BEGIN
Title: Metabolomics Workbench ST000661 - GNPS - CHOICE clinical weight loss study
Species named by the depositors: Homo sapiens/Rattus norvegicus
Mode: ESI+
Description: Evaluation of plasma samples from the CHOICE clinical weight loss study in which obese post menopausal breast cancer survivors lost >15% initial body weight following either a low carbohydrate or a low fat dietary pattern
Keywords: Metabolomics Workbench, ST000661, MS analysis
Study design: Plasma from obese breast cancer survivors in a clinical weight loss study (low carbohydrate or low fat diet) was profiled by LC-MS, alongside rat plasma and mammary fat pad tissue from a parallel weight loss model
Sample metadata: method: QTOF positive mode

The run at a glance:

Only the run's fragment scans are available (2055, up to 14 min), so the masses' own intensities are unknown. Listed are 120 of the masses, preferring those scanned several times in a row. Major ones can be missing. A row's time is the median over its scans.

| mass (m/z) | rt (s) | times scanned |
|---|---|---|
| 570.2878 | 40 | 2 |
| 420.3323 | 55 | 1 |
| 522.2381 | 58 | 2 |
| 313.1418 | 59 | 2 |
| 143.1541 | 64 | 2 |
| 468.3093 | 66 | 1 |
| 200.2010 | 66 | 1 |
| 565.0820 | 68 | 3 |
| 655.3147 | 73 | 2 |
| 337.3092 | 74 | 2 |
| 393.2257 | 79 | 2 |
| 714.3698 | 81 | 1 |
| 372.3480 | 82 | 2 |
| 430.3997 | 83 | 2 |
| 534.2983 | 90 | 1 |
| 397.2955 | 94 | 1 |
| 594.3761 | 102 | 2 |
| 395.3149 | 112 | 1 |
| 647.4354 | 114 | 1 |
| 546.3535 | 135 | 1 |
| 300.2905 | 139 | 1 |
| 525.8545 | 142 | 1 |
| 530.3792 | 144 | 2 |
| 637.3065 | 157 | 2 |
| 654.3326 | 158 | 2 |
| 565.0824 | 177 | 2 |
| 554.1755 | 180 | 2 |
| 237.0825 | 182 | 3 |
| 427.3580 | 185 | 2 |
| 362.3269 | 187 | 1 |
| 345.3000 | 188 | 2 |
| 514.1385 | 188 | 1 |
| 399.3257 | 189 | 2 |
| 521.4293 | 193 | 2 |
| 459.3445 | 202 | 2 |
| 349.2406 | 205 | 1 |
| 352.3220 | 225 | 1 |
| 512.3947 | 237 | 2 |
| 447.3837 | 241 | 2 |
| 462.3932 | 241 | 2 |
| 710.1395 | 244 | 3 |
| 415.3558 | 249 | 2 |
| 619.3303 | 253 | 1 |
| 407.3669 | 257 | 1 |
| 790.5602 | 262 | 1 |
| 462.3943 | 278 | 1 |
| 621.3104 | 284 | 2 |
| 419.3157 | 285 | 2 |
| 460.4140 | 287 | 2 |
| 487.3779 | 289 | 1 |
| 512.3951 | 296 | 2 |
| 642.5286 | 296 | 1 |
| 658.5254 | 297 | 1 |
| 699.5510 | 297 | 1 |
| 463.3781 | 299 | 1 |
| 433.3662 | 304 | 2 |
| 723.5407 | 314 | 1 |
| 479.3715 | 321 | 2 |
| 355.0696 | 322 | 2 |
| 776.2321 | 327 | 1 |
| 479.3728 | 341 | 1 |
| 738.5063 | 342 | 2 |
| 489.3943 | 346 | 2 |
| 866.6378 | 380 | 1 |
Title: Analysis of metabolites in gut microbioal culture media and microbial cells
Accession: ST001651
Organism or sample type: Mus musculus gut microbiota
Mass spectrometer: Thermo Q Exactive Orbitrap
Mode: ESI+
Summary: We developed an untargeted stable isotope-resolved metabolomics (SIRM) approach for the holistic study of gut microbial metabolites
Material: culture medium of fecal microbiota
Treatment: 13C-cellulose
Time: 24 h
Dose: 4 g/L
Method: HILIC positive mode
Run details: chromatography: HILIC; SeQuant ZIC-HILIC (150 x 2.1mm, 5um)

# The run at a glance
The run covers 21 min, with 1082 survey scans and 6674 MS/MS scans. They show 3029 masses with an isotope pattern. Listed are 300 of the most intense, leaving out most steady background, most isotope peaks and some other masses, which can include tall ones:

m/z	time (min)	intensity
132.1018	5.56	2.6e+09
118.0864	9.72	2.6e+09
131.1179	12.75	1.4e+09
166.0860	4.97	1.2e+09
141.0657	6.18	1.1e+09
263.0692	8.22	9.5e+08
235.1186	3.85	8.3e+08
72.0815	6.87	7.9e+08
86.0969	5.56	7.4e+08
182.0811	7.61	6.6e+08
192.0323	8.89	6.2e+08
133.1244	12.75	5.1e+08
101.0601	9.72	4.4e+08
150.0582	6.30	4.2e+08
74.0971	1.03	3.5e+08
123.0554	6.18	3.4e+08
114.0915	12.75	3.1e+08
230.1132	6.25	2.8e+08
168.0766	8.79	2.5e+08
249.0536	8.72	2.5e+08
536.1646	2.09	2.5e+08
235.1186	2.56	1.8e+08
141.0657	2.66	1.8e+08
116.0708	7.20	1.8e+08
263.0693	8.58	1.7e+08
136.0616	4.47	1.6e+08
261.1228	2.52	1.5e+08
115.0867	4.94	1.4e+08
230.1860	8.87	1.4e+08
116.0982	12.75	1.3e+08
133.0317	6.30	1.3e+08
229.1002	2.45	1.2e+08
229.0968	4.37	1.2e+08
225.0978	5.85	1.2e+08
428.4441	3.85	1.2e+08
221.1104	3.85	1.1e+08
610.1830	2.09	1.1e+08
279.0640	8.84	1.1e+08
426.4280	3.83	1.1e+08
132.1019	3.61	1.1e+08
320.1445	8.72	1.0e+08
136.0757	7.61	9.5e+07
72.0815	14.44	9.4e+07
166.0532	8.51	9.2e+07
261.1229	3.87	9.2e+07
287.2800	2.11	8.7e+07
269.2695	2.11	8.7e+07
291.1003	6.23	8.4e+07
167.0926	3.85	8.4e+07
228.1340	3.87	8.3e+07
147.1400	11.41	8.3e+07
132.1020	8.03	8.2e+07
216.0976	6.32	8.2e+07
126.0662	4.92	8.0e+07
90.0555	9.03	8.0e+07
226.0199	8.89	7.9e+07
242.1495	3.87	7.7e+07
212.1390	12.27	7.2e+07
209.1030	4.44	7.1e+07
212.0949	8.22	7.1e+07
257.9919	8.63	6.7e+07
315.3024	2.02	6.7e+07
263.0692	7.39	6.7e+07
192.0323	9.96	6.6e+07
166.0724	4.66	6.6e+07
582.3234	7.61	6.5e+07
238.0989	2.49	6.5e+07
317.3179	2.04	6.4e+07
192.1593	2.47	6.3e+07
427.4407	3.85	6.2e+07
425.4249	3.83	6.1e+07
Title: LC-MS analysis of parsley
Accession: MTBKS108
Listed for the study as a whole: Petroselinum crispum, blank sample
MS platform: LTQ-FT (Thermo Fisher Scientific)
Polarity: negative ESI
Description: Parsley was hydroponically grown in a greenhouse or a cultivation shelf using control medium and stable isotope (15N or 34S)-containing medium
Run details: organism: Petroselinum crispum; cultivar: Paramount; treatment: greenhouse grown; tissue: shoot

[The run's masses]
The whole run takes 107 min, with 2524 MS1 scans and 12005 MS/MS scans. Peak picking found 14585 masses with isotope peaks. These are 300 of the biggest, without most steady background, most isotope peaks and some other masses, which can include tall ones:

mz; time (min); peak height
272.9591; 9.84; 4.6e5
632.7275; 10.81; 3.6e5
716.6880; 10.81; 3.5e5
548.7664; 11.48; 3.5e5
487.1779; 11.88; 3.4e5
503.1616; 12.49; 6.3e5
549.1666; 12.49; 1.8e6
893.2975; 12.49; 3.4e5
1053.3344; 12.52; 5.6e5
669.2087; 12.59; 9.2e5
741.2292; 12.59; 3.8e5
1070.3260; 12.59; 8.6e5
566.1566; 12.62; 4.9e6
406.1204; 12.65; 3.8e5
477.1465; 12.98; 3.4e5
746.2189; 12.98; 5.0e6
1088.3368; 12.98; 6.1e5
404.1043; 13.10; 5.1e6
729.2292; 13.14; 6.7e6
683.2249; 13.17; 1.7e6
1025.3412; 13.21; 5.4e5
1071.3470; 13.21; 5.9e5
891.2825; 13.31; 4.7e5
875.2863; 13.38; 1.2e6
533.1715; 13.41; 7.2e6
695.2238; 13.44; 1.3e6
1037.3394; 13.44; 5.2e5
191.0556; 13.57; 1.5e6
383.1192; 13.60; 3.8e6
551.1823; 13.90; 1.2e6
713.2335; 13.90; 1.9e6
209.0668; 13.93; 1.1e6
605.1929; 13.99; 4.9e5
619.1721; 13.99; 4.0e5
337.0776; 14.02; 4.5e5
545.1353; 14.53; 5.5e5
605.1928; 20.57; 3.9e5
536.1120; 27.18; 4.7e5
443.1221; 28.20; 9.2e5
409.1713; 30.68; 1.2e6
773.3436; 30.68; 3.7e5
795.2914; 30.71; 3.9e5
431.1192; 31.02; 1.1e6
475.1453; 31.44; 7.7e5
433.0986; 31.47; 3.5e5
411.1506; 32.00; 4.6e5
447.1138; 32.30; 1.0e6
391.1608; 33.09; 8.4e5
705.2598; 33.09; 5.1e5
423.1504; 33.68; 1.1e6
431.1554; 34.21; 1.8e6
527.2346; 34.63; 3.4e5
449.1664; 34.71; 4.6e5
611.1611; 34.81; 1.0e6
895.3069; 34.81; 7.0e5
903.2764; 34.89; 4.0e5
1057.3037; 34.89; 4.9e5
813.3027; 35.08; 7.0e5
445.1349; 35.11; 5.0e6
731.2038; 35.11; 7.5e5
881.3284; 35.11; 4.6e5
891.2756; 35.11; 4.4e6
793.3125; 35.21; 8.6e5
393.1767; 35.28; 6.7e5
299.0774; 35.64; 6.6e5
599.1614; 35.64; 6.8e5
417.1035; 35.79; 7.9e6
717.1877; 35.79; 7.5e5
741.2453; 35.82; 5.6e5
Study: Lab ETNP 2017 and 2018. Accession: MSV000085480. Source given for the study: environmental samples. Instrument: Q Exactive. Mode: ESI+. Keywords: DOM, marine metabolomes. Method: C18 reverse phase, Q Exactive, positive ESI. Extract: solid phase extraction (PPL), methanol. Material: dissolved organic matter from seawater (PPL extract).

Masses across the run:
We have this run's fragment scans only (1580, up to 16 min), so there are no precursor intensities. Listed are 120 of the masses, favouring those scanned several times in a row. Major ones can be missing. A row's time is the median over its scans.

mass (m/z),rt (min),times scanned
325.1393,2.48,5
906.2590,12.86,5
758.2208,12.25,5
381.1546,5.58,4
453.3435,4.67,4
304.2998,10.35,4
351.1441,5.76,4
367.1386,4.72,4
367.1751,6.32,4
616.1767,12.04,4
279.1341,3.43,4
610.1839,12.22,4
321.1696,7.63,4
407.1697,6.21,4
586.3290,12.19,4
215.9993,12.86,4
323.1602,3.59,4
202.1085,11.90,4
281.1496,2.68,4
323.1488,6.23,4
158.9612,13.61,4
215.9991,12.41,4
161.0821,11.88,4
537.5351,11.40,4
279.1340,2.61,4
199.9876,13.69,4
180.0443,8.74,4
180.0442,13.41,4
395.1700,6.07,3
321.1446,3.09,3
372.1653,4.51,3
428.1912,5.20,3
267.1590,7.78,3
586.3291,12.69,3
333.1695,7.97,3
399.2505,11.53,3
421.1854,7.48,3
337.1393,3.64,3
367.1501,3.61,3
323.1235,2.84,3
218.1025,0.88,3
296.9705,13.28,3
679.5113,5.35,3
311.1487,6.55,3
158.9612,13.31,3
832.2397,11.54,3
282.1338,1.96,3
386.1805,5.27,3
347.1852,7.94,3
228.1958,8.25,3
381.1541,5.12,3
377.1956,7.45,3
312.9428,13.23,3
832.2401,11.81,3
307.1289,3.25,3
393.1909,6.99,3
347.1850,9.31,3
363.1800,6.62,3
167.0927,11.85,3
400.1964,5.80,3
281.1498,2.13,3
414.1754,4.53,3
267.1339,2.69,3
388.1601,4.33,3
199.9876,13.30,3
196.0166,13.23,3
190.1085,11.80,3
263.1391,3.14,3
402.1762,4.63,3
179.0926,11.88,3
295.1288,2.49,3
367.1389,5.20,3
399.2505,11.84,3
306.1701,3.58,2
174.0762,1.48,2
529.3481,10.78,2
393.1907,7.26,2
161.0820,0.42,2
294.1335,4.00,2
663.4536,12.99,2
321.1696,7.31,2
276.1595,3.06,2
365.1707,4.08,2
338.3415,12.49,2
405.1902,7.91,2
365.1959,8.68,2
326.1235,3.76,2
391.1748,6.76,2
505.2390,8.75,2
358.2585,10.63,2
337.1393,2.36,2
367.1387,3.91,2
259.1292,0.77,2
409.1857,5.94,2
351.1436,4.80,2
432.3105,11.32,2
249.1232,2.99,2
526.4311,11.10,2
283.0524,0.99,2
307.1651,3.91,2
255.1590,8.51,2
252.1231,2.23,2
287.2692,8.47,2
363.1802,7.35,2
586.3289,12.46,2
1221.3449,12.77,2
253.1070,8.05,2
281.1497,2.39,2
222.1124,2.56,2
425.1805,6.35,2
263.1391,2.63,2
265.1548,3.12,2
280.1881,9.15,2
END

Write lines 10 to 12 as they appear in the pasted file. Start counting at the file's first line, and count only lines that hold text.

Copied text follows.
| mass (m/z) | rt (s) | times scanned |
|---|---|---|
| 570.2878 | 40 | 2 |